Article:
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Research Papers: Fundamental Issues and Canonical Flows

Alternative Approach for Modeling Transients in Smooth Pipe With Low Turbulent Flow

[+] Author and Article Information
David A. Hullender

Department of Mechanical and
Aerospace Engineering,
The University of Texas at Arlington,
P.O. Box 19023,
Arlington, TX 76019
e-mail: hullender@uta.edu

Contributed by the Fluids Engineering Division of ASME for publication in the JOURNAL OF FLUIDS ENGINEERING. Manuscript received February 24, 2016; final manuscript received July 6, 2016; published online August 19, 2016. Assoc. Editor: Alfredo Soldati.

J. Fluids Eng 138(12), 121202 (Aug 19, 2016) (10 pages) Paper No: FE-16-1120; doi: 10.1115/1.4034097 History: Received February 24, 2016; Revised July 06, 2016

A new simplified approach for modeling and simulating pressure transients resulting from the rapid acceleration or deceleration of turbulent flow in smooth-walled fluid lines is introduced. In contrast to previous approaches for modeling turbulence by modifying the head loss terms in the momentum partial differential equation, this approach is achieved by coupling the frequency domain analytical solution to the laminar flow version of the partial differential equations in series with a lumped resistance that has been sized so that the steady flow resistance for the line is equivalent to an empirical turbulent steady flow resistance. The model provides normalized pressure and flow transients that have good agreement with experimental data and with method-of-characteristics (MOC) solutions associated with previously validated turbulence models. The motivation for this research is based on the need for a practical means to simulate the effects of fluid transients in lines that are internal components within a total engineering system without the need to understand the different unsteady turbulence one- and two-dimensional (1D/2D) friction models and also be proficient with the complexities of nonlinear interaction of friction and interpolation errors encountered using MOC. This modeling approach utilizes a preprogramed inverse frequency algorithm, commonly used for system identification, which generates “equivalent” high-order normalized linear ordinary differential equations that can be coupled with models for other fluid power components and easily solved in the time domain using preprogramed numerical algorithms for ordinary differential equations.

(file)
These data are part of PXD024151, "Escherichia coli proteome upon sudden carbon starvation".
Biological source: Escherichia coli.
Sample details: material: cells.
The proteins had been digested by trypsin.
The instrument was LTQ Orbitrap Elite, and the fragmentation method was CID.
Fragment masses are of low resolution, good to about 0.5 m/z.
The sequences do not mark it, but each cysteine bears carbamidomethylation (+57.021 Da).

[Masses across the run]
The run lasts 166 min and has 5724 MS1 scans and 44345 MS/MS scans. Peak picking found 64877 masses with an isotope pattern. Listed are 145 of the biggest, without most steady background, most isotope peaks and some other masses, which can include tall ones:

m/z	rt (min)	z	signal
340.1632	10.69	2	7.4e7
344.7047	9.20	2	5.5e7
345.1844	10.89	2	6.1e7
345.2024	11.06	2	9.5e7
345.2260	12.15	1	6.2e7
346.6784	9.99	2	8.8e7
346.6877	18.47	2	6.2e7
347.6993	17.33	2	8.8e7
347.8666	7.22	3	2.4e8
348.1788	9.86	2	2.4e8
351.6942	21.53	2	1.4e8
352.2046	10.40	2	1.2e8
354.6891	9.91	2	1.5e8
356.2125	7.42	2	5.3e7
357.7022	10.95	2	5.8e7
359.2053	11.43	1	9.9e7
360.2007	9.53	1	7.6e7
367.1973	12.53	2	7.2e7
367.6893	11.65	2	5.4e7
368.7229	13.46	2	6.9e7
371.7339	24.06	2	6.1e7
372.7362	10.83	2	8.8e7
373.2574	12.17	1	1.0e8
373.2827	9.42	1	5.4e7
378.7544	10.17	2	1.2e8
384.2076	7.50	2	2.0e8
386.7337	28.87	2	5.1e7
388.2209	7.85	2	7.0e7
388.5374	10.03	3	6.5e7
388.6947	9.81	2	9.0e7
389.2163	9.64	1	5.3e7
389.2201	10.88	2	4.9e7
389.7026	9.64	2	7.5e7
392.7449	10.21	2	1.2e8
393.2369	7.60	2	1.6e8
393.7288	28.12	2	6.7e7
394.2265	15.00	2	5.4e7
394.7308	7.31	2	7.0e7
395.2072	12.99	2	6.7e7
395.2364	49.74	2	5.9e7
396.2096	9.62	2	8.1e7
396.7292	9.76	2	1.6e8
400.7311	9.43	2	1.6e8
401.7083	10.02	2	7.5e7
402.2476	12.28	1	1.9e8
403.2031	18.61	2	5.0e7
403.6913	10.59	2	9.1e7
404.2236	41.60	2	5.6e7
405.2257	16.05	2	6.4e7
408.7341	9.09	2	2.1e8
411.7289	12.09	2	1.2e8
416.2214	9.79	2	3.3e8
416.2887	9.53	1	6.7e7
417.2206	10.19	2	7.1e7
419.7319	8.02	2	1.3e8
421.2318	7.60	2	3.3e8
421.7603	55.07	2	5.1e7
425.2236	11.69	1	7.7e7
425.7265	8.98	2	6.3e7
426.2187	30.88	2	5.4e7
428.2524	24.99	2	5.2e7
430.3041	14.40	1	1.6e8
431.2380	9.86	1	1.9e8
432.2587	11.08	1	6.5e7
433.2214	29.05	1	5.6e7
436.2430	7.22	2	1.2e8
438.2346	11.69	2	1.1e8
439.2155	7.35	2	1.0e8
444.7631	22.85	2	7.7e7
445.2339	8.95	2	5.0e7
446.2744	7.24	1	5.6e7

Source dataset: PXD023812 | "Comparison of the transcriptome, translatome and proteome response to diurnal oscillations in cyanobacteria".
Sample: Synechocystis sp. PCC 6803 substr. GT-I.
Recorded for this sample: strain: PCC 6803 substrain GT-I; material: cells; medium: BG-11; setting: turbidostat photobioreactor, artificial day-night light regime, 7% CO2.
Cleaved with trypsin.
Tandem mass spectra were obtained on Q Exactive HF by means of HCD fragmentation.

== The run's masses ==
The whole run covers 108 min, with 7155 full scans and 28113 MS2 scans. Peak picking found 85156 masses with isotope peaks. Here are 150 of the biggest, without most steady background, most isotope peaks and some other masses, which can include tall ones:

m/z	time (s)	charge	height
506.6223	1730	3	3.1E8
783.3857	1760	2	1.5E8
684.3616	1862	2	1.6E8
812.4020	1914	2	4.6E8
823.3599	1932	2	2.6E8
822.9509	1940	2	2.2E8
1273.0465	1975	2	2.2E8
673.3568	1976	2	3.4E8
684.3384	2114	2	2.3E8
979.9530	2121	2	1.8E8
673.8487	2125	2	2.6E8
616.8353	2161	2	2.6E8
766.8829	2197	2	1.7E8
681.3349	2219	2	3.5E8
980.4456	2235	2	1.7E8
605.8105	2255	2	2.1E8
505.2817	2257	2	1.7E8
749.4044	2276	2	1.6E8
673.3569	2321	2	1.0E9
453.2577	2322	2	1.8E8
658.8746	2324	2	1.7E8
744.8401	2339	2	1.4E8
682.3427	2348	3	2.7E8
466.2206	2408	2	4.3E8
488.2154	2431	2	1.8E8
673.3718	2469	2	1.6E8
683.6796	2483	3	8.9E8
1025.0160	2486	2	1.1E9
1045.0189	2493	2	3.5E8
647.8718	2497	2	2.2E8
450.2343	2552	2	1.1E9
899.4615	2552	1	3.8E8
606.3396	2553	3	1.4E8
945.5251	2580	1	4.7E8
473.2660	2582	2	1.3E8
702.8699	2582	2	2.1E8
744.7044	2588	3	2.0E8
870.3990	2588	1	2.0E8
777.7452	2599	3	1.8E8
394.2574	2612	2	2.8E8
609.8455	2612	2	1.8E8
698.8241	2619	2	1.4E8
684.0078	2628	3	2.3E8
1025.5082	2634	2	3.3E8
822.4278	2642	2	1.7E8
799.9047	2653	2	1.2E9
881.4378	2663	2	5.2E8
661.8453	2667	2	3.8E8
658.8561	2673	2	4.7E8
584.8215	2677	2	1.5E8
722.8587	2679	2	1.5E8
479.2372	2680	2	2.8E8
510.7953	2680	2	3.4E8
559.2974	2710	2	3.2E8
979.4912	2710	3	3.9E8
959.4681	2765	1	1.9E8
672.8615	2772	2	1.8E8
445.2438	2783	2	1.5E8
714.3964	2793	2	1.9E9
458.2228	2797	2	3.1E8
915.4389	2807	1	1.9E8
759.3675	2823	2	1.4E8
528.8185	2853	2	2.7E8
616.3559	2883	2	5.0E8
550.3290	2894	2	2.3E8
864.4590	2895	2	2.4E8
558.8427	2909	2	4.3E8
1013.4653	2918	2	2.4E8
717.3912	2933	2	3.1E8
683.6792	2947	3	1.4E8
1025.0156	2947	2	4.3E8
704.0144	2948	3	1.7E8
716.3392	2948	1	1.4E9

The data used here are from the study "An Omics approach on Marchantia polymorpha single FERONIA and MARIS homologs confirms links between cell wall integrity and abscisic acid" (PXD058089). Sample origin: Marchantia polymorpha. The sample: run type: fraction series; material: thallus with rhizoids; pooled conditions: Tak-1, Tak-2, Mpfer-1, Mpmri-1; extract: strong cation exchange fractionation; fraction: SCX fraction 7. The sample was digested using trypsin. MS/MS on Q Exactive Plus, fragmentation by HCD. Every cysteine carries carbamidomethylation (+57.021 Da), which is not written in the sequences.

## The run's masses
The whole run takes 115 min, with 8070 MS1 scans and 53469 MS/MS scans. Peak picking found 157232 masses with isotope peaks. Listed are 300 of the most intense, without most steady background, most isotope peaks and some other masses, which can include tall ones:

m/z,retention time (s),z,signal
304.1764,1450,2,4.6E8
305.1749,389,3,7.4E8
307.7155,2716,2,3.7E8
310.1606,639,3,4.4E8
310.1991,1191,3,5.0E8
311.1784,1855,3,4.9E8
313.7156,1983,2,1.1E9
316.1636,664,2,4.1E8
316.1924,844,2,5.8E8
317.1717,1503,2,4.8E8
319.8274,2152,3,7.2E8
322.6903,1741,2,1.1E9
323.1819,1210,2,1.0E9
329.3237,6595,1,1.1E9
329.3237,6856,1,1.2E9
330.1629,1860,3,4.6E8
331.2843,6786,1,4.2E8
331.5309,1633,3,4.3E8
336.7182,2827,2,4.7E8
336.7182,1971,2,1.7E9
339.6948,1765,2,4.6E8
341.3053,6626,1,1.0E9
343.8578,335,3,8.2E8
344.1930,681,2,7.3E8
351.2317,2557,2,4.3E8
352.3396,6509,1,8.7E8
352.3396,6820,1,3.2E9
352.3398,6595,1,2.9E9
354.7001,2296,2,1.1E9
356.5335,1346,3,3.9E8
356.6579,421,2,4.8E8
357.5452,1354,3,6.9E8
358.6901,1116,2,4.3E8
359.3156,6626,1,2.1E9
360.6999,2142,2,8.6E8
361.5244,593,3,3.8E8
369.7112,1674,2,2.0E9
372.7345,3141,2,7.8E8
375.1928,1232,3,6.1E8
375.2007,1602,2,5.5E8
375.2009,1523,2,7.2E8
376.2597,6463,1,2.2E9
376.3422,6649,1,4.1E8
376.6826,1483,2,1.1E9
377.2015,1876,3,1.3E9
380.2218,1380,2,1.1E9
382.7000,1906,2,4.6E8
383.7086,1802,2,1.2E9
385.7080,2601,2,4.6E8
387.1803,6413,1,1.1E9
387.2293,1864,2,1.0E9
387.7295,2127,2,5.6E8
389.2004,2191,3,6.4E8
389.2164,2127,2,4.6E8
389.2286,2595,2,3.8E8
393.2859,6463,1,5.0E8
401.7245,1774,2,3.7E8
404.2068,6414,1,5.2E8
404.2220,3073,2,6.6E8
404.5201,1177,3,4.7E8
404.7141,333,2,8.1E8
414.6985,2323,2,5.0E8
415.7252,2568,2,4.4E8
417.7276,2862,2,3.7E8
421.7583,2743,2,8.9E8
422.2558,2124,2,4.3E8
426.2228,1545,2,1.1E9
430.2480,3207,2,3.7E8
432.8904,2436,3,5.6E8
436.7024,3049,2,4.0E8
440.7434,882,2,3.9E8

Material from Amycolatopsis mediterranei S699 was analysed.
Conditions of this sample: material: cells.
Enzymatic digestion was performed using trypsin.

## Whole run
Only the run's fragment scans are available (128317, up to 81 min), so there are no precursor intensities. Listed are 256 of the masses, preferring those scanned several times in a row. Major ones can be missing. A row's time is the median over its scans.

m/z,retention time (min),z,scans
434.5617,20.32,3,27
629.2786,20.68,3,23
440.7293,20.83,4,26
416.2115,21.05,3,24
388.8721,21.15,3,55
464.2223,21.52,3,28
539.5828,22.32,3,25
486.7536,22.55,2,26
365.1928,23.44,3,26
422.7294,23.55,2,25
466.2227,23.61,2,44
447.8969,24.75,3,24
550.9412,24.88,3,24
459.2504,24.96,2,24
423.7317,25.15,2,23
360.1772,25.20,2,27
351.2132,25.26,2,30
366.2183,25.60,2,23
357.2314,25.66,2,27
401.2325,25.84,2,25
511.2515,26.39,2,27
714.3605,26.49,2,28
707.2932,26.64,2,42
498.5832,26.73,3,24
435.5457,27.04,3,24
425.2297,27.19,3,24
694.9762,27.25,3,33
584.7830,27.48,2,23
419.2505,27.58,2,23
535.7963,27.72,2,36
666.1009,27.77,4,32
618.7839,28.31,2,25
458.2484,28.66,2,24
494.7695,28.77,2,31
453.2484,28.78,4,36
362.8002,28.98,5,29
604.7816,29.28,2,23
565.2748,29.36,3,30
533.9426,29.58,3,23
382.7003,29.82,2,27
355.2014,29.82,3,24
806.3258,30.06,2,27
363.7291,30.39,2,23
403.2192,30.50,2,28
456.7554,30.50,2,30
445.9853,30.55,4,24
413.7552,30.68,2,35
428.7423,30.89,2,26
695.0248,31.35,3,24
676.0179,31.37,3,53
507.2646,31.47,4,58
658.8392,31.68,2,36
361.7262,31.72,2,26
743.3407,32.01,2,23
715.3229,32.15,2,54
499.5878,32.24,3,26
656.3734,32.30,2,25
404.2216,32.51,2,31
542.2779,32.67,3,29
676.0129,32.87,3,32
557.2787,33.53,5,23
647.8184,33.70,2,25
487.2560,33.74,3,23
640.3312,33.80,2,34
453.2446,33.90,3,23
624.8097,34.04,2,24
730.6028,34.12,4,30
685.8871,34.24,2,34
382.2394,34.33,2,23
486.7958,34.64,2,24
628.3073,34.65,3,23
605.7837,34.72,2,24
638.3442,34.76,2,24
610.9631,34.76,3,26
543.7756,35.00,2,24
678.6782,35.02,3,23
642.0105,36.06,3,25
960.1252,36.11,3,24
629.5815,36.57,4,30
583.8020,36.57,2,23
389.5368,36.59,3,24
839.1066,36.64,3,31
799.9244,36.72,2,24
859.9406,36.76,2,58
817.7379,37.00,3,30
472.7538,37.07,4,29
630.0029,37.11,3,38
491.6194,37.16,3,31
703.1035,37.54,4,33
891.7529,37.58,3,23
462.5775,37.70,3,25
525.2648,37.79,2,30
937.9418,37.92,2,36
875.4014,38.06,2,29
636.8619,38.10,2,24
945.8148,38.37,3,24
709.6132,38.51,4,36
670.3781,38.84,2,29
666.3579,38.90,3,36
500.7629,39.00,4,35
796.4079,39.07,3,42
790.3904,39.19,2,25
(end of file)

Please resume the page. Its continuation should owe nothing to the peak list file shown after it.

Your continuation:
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Figures

Grahic Jump Location
Fig. 1

Schematic of a fluid transmission line with the input and output variables

Grahic Jump Location
Fig. 2

(a) Demonstration of magnitude frequency response curve fit accuracy out to a normalized frequency of only 2000 and (b) demonstration of phase frequency response curve fit accuracy out to a normalized frequency of only 2000

Grahic Jump Location
Fig. 3

Comparing a low-order inverse frequency model with experimental data [48] for laminar pretransient flow. DC gain = 1.0265 and valve closure time = 0.003 s.

Grahic Jump Location
Fig. 4

(a) Demonstration of magnitude frequency response curve fit accuracy out to a normalized frequency of 30,000 and (b) demonstration of phase frequency response curve fit accuracy out to a normalized frequency of 30,000

Grahic Jump Location
Fig. 5

Comparing the 28th order inverse frequency model with experimental data [48] for laminar pretransient flow. DC gain = 1.005 and valve closure time = 0.003 s.

Grahic Jump Location
Fig. 6

Adding a lumped resistance RT to the end of a hypothetical line with pretransient laminar flow

Grahic Jump Location
Fig. 7

Line of length L with a lumped resistance RT/n at the end of each line segment of length L/n

Grahic Jump Location
Fig. 8

Comparing the response of the inverse frequency model with the MOC response of the Brunone et al. model [103,104] with k = 0.0209 and the Bergant et al. [49] experimental data for a copper pipe of length 37.23 m and pretransient Reynolds number of 5600. The DC gain of the inverse frequency model is 1.04, the order of the transfer function is 19, and the valve closing simulation time is 0.008 s. (Reproduced with permission from Bergant et al. [49]. Copyright 2001 by ASCE.)

Grahic Jump Location
Fig. 9

Comparing the response of the inverse frequency model with the MOC response of the Brunone et al. model [103,104] using k = 0.0141 and Adamkowski et al. [48] experimental data for a copper pipe of length 98.11 m and pretransient Reynolds number of 15,800. The DC gain of the inverse frequency model is 1.0078, the transfer function is 19th order, and the valveclosing simulation time is 0.03 s. (Reproduced with permission from Adamkowski and Lewandowski [48]. Copyright 2006 by ASME.)

Grahic Jump Location
Fig. 10

Comparing the response of the inverse frequency model with the MOC response of the Vardy and Brown model [35] and the Szymkiewicz and Mitosek [89] experimental data for steel pipe of length 177.4 m and pretransient Reynolds number of 8984. The DC gain of the 24th order inverse frequency transfer function is 1.0036; the simulation valve closing time was 0.05 s. (Reproduced with permission from Szymkiewicz and Mitosek [89]. Copyright 2014 by ASME.)

Grahic Jump Location
Fig. 11

Comparing the response of the inverse frequency model with the MOC response of the Vardy and Brown model [35] and the Szymkiewicz and Mitosek [89] experimental data for steel pipe of length 72 m and pretransient Reynolds number of 14,989. The DC gain of the 23rd order inverse frequency transfer function is 1.001; the simulation valve closing time is 0.05 s. (Reproduced with permission from Szymkiewicz and Mitosek [89]. Copyright 2014 by ASME.)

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